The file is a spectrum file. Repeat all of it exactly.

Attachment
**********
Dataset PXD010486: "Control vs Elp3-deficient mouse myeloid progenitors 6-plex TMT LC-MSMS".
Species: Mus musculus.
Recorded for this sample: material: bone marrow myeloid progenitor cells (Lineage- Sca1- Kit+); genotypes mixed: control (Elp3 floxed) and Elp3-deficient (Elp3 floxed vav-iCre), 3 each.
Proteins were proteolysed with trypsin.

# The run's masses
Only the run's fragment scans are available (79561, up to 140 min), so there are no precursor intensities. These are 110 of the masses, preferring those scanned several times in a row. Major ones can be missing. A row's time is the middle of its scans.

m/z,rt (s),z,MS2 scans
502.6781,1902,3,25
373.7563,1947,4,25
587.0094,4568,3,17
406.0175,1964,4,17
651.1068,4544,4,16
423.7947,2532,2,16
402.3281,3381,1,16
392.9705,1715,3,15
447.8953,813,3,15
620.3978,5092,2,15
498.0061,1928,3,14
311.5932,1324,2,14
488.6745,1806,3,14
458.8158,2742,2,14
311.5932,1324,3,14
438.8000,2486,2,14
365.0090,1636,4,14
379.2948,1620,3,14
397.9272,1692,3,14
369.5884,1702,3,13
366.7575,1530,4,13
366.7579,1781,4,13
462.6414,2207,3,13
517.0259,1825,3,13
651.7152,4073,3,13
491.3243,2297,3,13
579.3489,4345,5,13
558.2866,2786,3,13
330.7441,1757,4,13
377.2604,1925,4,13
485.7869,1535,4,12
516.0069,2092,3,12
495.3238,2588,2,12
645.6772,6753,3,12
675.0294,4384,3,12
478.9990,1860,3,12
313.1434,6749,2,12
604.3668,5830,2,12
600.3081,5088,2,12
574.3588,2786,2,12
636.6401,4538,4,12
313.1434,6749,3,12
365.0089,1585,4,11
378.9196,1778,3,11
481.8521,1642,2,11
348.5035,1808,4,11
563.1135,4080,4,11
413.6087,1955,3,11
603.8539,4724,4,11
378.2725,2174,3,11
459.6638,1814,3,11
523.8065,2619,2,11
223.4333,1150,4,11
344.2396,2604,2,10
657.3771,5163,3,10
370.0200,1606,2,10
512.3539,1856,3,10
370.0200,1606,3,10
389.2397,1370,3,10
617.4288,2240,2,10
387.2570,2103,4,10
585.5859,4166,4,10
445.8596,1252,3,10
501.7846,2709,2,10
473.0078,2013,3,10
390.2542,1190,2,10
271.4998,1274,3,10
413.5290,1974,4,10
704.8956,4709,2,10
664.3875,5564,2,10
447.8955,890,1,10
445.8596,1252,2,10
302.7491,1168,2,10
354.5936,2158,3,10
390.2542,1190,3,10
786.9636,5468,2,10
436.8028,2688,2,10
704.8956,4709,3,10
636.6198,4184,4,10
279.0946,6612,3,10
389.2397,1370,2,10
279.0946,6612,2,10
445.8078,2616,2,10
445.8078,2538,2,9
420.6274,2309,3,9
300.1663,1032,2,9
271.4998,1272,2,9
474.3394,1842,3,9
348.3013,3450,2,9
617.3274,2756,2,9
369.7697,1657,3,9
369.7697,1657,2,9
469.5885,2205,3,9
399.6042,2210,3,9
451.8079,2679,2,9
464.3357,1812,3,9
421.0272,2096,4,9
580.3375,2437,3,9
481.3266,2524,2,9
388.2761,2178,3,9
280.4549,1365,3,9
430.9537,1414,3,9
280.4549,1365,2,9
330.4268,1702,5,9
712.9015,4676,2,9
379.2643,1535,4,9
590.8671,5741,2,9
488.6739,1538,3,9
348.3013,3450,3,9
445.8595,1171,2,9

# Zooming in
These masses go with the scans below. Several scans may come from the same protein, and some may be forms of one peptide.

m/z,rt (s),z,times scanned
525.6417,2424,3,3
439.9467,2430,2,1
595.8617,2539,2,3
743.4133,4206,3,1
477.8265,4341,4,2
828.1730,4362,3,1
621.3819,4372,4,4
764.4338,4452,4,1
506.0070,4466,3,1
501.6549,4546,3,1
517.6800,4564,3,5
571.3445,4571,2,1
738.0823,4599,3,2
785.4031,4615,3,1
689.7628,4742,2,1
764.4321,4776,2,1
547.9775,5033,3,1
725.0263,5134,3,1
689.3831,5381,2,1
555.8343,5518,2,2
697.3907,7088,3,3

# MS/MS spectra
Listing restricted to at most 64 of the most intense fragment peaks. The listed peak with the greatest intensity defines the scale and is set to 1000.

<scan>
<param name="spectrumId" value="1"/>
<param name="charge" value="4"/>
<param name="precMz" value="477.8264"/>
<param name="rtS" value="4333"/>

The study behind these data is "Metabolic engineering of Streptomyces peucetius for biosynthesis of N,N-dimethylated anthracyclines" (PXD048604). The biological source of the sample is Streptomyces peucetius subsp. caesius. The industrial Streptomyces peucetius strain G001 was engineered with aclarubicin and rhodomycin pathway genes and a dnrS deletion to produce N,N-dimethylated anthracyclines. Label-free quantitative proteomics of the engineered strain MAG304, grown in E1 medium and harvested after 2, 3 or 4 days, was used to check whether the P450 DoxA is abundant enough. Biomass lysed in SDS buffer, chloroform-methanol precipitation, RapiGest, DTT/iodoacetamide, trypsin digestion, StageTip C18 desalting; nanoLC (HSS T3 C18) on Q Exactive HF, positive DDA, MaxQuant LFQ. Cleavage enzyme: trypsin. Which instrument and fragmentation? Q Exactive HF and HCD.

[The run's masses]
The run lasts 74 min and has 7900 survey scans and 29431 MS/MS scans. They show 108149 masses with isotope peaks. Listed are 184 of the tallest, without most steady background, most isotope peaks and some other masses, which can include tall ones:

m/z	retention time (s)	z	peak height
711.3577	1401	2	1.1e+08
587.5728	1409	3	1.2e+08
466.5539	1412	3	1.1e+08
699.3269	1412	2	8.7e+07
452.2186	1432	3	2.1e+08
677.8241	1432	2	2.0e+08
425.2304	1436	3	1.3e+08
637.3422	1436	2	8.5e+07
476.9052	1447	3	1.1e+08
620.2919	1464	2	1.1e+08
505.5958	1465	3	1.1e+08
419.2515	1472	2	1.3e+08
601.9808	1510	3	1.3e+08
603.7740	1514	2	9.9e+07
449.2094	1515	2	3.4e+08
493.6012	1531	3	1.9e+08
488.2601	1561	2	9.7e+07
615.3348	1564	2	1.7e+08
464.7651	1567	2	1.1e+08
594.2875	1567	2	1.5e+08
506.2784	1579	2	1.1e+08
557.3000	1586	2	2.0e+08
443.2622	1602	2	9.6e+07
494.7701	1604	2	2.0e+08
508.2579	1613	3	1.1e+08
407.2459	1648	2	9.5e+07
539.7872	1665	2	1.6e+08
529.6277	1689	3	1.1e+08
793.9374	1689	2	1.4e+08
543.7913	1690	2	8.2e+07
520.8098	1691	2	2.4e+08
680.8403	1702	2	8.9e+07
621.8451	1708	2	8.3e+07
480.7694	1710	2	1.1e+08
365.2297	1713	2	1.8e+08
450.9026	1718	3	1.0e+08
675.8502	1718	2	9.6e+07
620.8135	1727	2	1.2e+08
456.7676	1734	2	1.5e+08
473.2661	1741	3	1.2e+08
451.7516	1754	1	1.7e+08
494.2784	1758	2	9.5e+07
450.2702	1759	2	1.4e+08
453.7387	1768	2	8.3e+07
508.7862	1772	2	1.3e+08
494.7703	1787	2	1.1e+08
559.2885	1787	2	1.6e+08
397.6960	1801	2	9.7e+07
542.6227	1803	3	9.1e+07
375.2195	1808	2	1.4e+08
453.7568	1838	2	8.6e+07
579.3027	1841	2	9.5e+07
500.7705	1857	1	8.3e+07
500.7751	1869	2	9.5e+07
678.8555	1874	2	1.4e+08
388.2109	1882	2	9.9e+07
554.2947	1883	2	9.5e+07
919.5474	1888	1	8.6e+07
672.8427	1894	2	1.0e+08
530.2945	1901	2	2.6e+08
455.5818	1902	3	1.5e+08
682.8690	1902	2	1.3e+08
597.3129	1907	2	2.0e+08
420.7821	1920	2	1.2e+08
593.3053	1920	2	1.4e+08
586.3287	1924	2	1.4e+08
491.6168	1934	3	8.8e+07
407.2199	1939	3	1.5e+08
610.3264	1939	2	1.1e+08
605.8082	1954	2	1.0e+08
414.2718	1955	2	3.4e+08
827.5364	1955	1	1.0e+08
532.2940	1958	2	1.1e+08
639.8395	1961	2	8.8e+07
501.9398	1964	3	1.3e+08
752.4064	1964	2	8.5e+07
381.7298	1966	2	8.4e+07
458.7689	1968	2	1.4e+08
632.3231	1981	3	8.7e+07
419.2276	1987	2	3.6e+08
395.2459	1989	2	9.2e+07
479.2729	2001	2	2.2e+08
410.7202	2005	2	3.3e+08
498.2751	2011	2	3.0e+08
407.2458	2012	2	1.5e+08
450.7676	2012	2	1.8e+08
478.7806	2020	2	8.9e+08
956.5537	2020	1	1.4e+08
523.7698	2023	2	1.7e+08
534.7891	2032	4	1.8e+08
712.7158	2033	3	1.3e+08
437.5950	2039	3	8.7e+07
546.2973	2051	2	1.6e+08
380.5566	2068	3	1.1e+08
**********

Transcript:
Dataset PXD010486: "Control vs Elp3-deficient mouse myeloid progenitors 6-plex TMT LC-MSMS".
Species: Mus musculus.
Recorded for this sample: material: bone marrow myeloid progenitor cells (Lineage- Sca1- Kit+); genotypes mixed: control (Elp3 floxed) and Elp3-deficient (Elp3 floxed vav-iCre), 3 each.
Proteins were proteolysed with trypsin.

# The run's masses
Only the run's fragment scans are available (79561, up to 140 min), so there are no precursor intensities. These are 110 of the masses, preferring those scanned several times in a row. Major ones can be missing. A row's time is the middle of its scans.

m/z,rt (s),z,MS2 scans
502.6781,1902,3,25
373.7563,1947,4,25
587.0094,4568,3,17
406.0175,1964,4,17
651.1068,4544,4,16
423.7947,2532,2,16
402.3281,3381,1,16
392.9705,1715,3,15
447.8953,813,3,15
620.3978,5092,2,15
498.0061,1928,3,14
311.5932,1324,2,14
488.6745,1806,3,14
458.8158,2742,2,14
311.5932,1324,3,14
438.8000,2486,2,14
365.0090,1636,4,14
379.2948,1620,3,14
397.9272,1692,3,14
369.5884,1702,3,13
366.7575,1530,4,13
366.7579,1781,4,13
462.6414,2207,3,13
517.0259,1825,3,13
651.7152,4073,3,13
491.3243,2297,3,13
579.3489,4345,5,13
558.2866,2786,3,13
330.7441,1757,4,13
377.2604,1925,4,13
485.7869,1535,4,12
516.0069,2092,3,12
495.3238,2588,2,12
645.6772,6753,3,12
675.0294,4384,3,12
478.9990,1860,3,12
313.1434,6749,2,12
604.3668,5830,2,12
600.3081,5088,2,12
574.3588,2786,2,12
636.6401,4538,4,12
313.1434,6749,3,12
365.0089,1585,4,11
378.9196,1778,3,11
481.8521,1642,2,11
348.5035,1808,4,11
563.1135,4080,4,11
413.6087,1955,3,11
603.8539,4724,4,11
378.2725,2174,3,11
459.6638,1814,3,11
523.8065,2619,2,11
223.4333,1150,4,11
344.2396,2604,2,10
657.3771,5163,3,10
370.0200,1606,2,10
512.3539,1856,3,10
370.0200,1606,3,10
389.2397,1370,3,10
617.4288,2240,2,10
387.2570,2103,4,10
585.5859,4166,4,10
445.8596,1252,3,10
501.7846,2709,2,10
473.0078,2013,3,10
390.2542,1190,2,10
271.4998,1274,3,10
413.5290,1974,4,10
704.8956,4709,2,10
664.3875,5564,2,10
447.8955,890,1,10
445.8596,1252,2,10
302.7491,1168,2,10
354.5936,2158,3,10
390.2542,1190,3,10
786.9636,5468,2,10
436.8028,2688,2,10
704.8956,4709,3,10
636.6198,4184,4,10
279.0946,6612,3,10
389.2397,1370,2,10
279.0946,6612,2,10
445.8078,2616,2,10
445.8078,2538,2,9
420.6274,2309,3,9
300.1663,1032,2,9
271.4998,1272,2,9
474.3394,1842,3,9
348.3013,3450,2,9
617.3274,2756,2,9
369.7697,1657,3,9
369.7697,1657,2,9
469.5885,2205,3,9
399.6042,2210,3,9
451.8079,2679,2,9
464.3357,1812,3,9
421.0272,2096,4,9
580.3375,2437,3,9
481.3266,2524,2,9
388.2761,2178,3,9
280.4549,1365,3,9
430.9537,1414,3,9
280.4549,1365,2,9
330.4268,1702,5,9
712.9015,4676,2,9
379.2643,1535,4,9
590.8671,5741,2,9
488.6739,1538,3,9
348.3013,3450,3,9
445.8595,1171,2,9

# Zooming in
These masses go with the scans below. Several scans may come from the same protein, and some may be forms of one peptide.

m/z,rt (s),z,times scanned
525.6417,2424,3,3
439.9467,2430,2,1
595.8617,2539,2,3
743.4133,4206,3,1
477.8265,4341,4,2
828.1730,4362,3,1
621.3819,4372,4,4
764.4338,4452,4,1
506.0070,4466,3,1
501.6549,4546,3,1
517.6800,4564,3,5
571.3445,4571,2,1
738.0823,4599,3,2
785.4031,4615,3,1
689.7628,4742,2,1
764.4321,4776,2,1
547.9775,5033,3,1
725.0263,5134,3,1
689.3831,5381,2,1
555.8343,5518,2,2
697.3907,7088,3,3

# MS/MS spectra
Listing restricted to at most 64 of the most intense fragment peaks. The listed peak with the greatest intensity defines the scale and is set to 1000.

<scan>
<param name="spectrumId" value="1"/>
<param name="charge" value="4"/>
<param name="precMz" value="477.8264"/>
<param name="rtS" value="4333"/>

The study behind these data is "Metabolic engineering of Streptomyces peucetius for biosynthesis of N,N-dimethylated anthracyclines" (PXD048604). The biological source of the sample is Streptomyces peucetius subsp. caesius. The industrial Streptomyces peucetius strain G001 was engineered with aclarubicin and rhodomycin pathway genes and a dnrS deletion to produce N,N-dimethylated anthracyclines. Label-free quantitative proteomics of the engineered strain MAG304, grown in E1 medium and harvested after 2, 3 or 4 days, was used to check whether the P450 DoxA is abundant enough. Biomass lysed in SDS buffer, chloroform-methanol precipitation, RapiGest, DTT/iodoacetamide, trypsin digestion, StageTip C18 desalting; nanoLC (HSS T3 C18) on Q Exactive HF, positive DDA, MaxQuant LFQ. Cleavage enzyme: trypsin. Which instrument and fragmentation? Q Exactive HF and HCD.

[The run's masses]
The run lasts 74 min and has 7900 survey scans and 29431 MS/MS scans. They show 108149 masses with isotope peaks. Listed are 184 of the tallest, without most steady background, most isotope peaks and some other masses, which can include tall ones:

m/z	retention time (s)	z	peak height
711.3577	1401	2	1.1e+08
587.5728	1409	3	1.2e+08
466.5539	1412	3	1.1e+08
699.3269	1412	2	8.7e+07
452.2186	1432	3	2.1e+08
677.8241	1432	2	2.0e+08
425.2304	1436	3	1.3e+08
637.3422	1436	2	8.5e+07
476.9052	1447	3	1.1e+08
620.2919	1464	2	1.1e+08
505.5958	1465	3	1.1e+08
419.2515	1472	2	1.3e+08
601.9808	1510	3	1.3e+08
603.7740	1514	2	9.9e+07
449.2094	1515	2	3.4e+08
493.6012	1531	3	1.9e+08
488.2601	1561	2	9.7e+07
615.3348	1564	2	1.7e+08
464.7651	1567	2	1.1e+08
594.2875	1567	2	1.5e+08
506.2784	1579	2	1.1e+08
557.3000	1586	2	2.0e+08
443.2622	1602	2	9.6e+07
494.7701	1604	2	2.0e+08
508.2579	1613	3	1.1e+08
407.2459	1648	2	9.5e+07
539.7872	1665	2	1.6e+08
529.6277	1689	3	1.1e+08
793.9374	1689	2	1.4e+08
543.7913	1690	2	8.2e+07
520.8098	1691	2	2.4e+08
680.8403	1702	2	8.9e+07
621.8451	1708	2	8.3e+07
480.7694	1710	2	1.1e+08
365.2297	1713	2	1.8e+08
450.9026	1718	3	1.0e+08
675.8502	1718	2	9.6e+07
620.8135	1727	2	1.2e+08
456.7676	1734	2	1.5e+08
473.2661	1741	3	1.2e+08
451.7516	1754	1	1.7e+08
494.2784	1758	2	9.5e+07
450.2702	1759	2	1.4e+08
453.7387	1768	2	8.3e+07
508.7862	1772	2	1.3e+08
494.7703	1787	2	1.1e+08
559.2885	1787	2	1.6e+08
397.6960	1801	2	9.7e+07
542.6227	1803	3	9.1e+07
375.2195	1808	2	1.4e+08
453.7568	1838	2	8.6e+07
579.3027	1841	2	9.5e+07
500.7705	1857	1	8.3e+07
500.7751	1869	2	9.5e+07
678.8555	1874	2	1.4e+08
388.2109	1882	2	9.9e+07
554.2947	1883	2	9.5e+07
919.5474	1888	1	8.6e+07
672.8427	1894	2	1.0e+08
530.2945	1901	2	2.6e+08
455.5818	1902	3	1.5e+08
682.8690	1902	2	1.3e+08
597.3129	1907	2	2.0e+08
420.7821	1920	2	1.2e+08
593.3053	1920	2	1.4e+08
586.3287	1924	2	1.4e+08
491.6168	1934	3	8.8e+07
407.2199	1939	3	1.5e+08
610.3264	1939	2	1.1e+08
605.8082	1954	2	1.0e+08
414.2718	1955	2	3.4e+08
827.5364	1955	1	1.0e+08
532.2940	1958	2	1.1e+08
639.8395	1961	2	8.8e+07
501.9398	1964	3	1.3e+08
752.4064	1964	2	8.5e+07
381.7298	1966	2	8.4e+07
458.7689	1968	2	1.4e+08
632.3231	1981	3	8.7e+07
419.2276	1987	2	3.6e+08
395.2459	1989	2	9.2e+07
479.2729	2001	2	2.2e+08
410.7202	2005	2	3.3e+08
498.2751	2011	2	3.0e+08
407.2458	2012	2	1.5e+08
450.7676	2012	2	1.8e+08
478.7806	2020	2	8.9e+08
956.5537	2020	1	1.4e+08
523.7698	2023	2	1.7e+08
534.7891	2032	4	1.8e+08
712.7158	2033	3	1.3e+08
437.5950	2039	3	8.7e+07
546.2973	2051	2	1.6e+08
380.5566	2068	3	1.1e+08